Every week of March we will post three thoughts for three years of the company from our CEO. This is the second post those posts.

Changing engineering, one person at a time.

At face value this makes no sense – and I guess it wouldn’t.

Twenty years ago I was in the back of a cab with a good friend on our way to dinner. At the time he was training to be a psychologist and I was working on getting my professional engineering license. I told him how I felt like talking to people as if they were people and being more personal felt somewhat different than what business is supposed to be about. It was a very early time in my career and I really hadn’t learned much at this point. But as I told him about how I wished business was less “business” and was more personal, he said that how I was acting toward people made it less like business. He then said, “you’re changing engineering one person at a time.”

There was something profound in the simplicity of what he said to me. I take that saying now to have different meanings and fit many situations. Regardless of the field you are in, there are ways to improve it, “changing (fill in your career descriptor here) one person at a time.” But for me, it means that I don’t need to necessarily conform directly to the model of business while doing business. It can be more personal and I can change the way I work with people thereby changing engineering one person at a time.

Relationships first, business second.

This isn’t as straightforward a comment as you might think. Yes, people should come first and business second. But I mean it in a bit of a different way.

I used to find it very uncomfortable to mingle with people, go to conferences, be forced into situations where I don’t know many people. If you know me well enough, you are likely saying this does not sound like the me you know and you don’t believe it. But the truth is that when I started going to conferences and meeting people I was VERY uncomfortable. Part of this goes back to trusting in yourself but another part of it goes into what you think when you are in these situations. My focus used to be work and functions – when I met people what did I need to get from them for work. It put a pressure on me to make sure I accomplished specific goals at these events. It also added a layer to the already uncomfortable thought process of meeting new people.

After many years of reflection, I realized that I should look at it as just simply meeting people. Hopefully I get along with the people I meet. This changed everything for me. I now speak with people on a personal level and try to develop that relationship. I put the business part of it second (both up front in person but in my mind). I’ve made many friends in the industry because of this approach. And the people you like to be around are the ones that, in the end, you want to work with.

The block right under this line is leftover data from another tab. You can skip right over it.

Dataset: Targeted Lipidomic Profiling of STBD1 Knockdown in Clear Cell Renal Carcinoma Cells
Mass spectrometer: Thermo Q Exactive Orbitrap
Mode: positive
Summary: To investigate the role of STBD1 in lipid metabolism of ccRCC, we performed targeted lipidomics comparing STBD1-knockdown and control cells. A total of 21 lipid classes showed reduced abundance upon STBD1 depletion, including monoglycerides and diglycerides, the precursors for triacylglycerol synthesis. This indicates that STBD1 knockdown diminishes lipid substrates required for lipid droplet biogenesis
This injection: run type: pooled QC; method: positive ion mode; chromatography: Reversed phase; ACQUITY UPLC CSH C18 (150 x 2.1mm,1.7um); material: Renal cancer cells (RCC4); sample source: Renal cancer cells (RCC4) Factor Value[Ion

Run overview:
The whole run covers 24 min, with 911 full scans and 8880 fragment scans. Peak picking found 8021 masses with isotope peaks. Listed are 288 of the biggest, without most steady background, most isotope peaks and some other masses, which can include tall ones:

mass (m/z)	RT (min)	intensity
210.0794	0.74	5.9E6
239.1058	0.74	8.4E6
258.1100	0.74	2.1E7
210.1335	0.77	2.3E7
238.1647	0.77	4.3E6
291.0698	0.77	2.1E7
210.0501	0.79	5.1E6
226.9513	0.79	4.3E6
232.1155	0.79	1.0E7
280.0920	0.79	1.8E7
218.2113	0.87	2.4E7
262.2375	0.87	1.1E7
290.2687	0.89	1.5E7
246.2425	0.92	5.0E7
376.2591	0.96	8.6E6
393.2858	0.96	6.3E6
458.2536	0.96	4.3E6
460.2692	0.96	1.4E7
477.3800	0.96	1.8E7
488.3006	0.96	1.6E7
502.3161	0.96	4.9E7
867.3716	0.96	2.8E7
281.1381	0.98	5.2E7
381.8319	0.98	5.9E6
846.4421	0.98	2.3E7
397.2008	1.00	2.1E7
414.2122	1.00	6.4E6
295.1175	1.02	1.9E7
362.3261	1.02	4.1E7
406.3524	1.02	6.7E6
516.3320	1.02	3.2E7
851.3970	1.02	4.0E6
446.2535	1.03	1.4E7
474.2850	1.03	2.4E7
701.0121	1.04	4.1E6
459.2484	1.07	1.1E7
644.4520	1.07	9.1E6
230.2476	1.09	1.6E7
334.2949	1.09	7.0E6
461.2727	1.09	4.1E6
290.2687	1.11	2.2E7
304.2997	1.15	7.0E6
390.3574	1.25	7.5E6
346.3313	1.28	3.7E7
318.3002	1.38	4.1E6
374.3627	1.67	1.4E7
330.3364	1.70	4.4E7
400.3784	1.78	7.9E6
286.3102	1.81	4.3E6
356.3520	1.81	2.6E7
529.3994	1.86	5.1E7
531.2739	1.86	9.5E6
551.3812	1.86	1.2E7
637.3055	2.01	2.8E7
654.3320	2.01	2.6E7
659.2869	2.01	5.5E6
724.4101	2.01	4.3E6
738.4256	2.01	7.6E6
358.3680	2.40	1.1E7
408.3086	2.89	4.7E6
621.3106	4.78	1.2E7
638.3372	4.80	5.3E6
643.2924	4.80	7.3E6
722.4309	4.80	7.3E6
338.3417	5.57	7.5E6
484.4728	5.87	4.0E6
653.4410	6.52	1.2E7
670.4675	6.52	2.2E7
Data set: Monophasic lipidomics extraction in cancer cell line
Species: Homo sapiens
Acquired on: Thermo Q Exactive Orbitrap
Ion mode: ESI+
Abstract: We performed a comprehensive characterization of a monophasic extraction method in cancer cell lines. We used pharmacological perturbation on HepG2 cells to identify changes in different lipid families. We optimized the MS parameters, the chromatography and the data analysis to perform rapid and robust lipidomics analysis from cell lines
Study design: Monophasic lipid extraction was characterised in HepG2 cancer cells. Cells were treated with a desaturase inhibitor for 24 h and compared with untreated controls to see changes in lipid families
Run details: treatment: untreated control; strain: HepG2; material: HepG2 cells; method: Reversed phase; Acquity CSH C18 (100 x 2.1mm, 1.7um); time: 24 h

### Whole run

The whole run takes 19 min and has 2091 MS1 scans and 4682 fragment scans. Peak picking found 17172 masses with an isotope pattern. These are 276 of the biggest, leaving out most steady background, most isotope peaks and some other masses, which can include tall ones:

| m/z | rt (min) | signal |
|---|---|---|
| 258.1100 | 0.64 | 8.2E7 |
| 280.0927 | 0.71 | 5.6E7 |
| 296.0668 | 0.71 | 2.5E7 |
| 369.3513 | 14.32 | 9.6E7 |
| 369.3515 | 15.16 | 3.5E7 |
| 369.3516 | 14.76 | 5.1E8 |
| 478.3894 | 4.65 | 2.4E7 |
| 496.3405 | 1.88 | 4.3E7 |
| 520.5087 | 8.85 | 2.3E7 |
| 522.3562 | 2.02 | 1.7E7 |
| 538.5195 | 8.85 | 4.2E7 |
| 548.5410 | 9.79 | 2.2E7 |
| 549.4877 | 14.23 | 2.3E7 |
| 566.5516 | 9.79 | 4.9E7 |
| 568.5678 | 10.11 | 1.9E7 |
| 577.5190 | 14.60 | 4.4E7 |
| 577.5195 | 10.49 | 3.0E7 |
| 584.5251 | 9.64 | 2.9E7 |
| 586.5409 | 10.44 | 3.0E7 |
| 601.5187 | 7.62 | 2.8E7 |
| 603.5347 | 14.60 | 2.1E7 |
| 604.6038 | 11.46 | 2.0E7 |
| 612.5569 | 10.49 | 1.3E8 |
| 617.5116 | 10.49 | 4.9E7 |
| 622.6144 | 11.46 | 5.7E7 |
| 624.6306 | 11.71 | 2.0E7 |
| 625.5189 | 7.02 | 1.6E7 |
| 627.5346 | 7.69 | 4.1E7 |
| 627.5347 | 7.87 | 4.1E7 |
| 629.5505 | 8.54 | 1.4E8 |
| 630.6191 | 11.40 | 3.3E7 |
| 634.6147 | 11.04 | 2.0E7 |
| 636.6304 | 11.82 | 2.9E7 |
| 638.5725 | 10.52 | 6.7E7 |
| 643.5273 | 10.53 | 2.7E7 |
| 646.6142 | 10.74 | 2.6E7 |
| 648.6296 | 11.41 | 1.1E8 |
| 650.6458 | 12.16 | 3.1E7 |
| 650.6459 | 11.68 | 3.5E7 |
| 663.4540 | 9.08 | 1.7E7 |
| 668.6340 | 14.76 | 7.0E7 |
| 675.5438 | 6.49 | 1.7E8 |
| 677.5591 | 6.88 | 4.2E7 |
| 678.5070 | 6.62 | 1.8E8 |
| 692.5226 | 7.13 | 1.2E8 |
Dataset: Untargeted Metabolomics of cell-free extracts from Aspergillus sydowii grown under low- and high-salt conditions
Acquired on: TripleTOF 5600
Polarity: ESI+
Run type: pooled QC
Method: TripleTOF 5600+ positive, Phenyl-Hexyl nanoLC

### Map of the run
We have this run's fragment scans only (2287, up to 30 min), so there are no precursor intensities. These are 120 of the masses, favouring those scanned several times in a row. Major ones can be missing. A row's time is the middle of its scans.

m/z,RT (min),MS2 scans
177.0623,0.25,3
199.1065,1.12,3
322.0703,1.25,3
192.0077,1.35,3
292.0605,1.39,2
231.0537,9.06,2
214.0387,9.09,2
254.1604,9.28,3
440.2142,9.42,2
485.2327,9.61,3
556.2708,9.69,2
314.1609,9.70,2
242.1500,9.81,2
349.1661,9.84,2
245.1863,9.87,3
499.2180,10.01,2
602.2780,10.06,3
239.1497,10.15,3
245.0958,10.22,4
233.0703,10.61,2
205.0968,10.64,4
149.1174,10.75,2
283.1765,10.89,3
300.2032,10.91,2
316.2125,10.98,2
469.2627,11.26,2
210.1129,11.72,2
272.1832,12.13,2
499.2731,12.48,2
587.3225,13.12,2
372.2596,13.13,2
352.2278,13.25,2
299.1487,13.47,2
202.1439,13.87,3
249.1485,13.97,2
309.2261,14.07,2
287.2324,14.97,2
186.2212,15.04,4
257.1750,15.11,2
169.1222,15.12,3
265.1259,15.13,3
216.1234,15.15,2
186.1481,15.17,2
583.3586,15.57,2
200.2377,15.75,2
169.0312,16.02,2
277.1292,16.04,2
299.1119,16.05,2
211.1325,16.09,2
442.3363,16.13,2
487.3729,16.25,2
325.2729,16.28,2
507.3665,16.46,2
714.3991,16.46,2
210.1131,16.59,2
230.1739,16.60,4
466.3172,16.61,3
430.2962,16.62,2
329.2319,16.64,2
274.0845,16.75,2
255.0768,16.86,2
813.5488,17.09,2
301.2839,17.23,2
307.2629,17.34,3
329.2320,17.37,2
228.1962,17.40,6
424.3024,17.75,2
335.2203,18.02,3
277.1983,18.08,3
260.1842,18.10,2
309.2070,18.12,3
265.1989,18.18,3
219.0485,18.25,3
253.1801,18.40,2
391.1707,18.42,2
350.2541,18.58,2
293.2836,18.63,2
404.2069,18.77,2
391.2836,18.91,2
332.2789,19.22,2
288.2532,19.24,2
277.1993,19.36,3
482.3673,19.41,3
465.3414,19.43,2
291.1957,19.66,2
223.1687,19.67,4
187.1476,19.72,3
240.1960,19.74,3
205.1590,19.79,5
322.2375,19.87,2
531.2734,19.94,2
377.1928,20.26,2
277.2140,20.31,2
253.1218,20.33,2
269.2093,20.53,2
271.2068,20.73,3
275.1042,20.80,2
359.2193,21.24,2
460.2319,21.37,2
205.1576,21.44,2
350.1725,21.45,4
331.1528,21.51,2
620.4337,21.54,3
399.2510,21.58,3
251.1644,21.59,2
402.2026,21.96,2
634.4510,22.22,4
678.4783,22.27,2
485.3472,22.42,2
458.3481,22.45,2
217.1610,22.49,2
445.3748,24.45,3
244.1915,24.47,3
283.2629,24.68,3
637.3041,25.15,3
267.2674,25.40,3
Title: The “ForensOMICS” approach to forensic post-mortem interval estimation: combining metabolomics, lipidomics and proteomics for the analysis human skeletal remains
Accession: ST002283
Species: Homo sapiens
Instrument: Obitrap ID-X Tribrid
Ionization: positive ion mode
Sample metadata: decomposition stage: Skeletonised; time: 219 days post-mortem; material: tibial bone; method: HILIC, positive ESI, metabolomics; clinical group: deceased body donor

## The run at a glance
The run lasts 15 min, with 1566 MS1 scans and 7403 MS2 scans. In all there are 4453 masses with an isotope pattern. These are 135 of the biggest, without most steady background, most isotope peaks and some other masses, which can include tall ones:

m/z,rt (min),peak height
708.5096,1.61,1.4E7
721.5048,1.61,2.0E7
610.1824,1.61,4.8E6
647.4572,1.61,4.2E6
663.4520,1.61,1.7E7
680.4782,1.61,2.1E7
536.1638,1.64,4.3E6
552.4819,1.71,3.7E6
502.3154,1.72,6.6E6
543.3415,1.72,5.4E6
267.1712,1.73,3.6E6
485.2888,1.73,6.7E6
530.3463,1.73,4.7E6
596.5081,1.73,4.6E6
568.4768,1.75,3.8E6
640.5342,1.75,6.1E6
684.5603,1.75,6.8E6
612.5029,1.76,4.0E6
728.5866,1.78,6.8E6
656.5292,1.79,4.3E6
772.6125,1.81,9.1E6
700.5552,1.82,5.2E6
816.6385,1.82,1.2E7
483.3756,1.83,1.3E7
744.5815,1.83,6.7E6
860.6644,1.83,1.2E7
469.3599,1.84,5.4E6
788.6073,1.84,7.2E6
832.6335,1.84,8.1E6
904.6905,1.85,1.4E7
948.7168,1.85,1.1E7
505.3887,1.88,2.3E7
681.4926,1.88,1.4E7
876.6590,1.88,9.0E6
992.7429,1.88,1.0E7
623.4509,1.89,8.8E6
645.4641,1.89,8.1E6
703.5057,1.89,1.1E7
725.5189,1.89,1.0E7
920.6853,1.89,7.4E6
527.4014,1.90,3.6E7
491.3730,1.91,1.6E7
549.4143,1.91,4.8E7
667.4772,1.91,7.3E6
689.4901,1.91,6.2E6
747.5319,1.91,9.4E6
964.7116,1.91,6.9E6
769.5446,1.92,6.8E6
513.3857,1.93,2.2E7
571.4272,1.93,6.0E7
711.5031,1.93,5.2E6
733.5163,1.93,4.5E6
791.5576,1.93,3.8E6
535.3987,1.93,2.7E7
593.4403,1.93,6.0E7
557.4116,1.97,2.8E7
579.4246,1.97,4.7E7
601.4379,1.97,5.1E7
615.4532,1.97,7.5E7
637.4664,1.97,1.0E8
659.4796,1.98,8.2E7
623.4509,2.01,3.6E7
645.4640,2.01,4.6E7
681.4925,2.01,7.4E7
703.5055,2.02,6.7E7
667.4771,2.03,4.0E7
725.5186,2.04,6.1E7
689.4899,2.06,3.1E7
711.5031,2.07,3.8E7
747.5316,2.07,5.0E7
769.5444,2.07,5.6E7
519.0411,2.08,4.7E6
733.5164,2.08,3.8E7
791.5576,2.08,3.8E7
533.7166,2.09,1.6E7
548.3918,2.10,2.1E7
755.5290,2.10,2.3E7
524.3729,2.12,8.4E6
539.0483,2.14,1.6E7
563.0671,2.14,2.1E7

Trust in your own accomplishments.

I relate trusting in your accomplishments directly with what is known as imposter syndrome. I think many more people than you would expect have experienced it – it’s just that nobody wants to talk about it. If you aren’t familiar with it, it is worth looking it up. The general concept is that even though there is proof through accomplishments that you are skilled and good at what you do, you feel like you either do not deserve it or there is some specific circumstance that helped you succeed but it is fleeting and is not due to your individual abilities. In short, you think you are an imposter that doesn’t deserve the accomplishments you have and therefore may not continue to succeed.

Having spent a good deal of time with this thought process juxtaposed against some great project accomplishments, I can speak about this from the heart. I spent many years in my career with successes that I appreciated in the moment but they were fleeting. I didn’t internalize them as moments in my life that prove I have skill, worth and value. So while I had many things to look at as success, it was hard to hold on to those things.

Daily reminders to yourself of your successes can be very helpful or even transformative. At one time I kept a gratefulness journal where I would write my accomplishments as a reminder to myself. Unfortunately I stopped doing that a while ago but I have replaced that with our family discussing what we are grateful for before we have dinner each night. It has a similar impact in that I am putting time aside each day to think about what I am grateful for – and often I am grateful for an accomplishment regardless of how small or large it is.

I have learned to be more open about this missing feeling of accomplishment that once was very dominant in my mind. When I share with someone (I don’t want to use the word admit because there is nothing to be ashamed of that I would be “admitting”) that I have struggled with trusting my own skills and value over my career, I often get the same reflected back. With very few exceptions, we all have moments in life where we are uncertain, we don’t believe in ourselves or we aren’t as sharp as we wish we were. For many of us, that happens in a way that it feels too frequent and makes you question your value and worth.

If I hadn’t gotten to a point where I truly understood my accomplishments, I would have never been able to start my own company. After focusing on this, I am much more aware of my value and worth. Remind yourself on a regular basis how accomplished you are and what you’ve done with your life and in your career. It will go a long way to dealing with imposter syndrome if it happens to you. And if it doesn’t, it is still great to remind yourself (and be grateful for) your successes.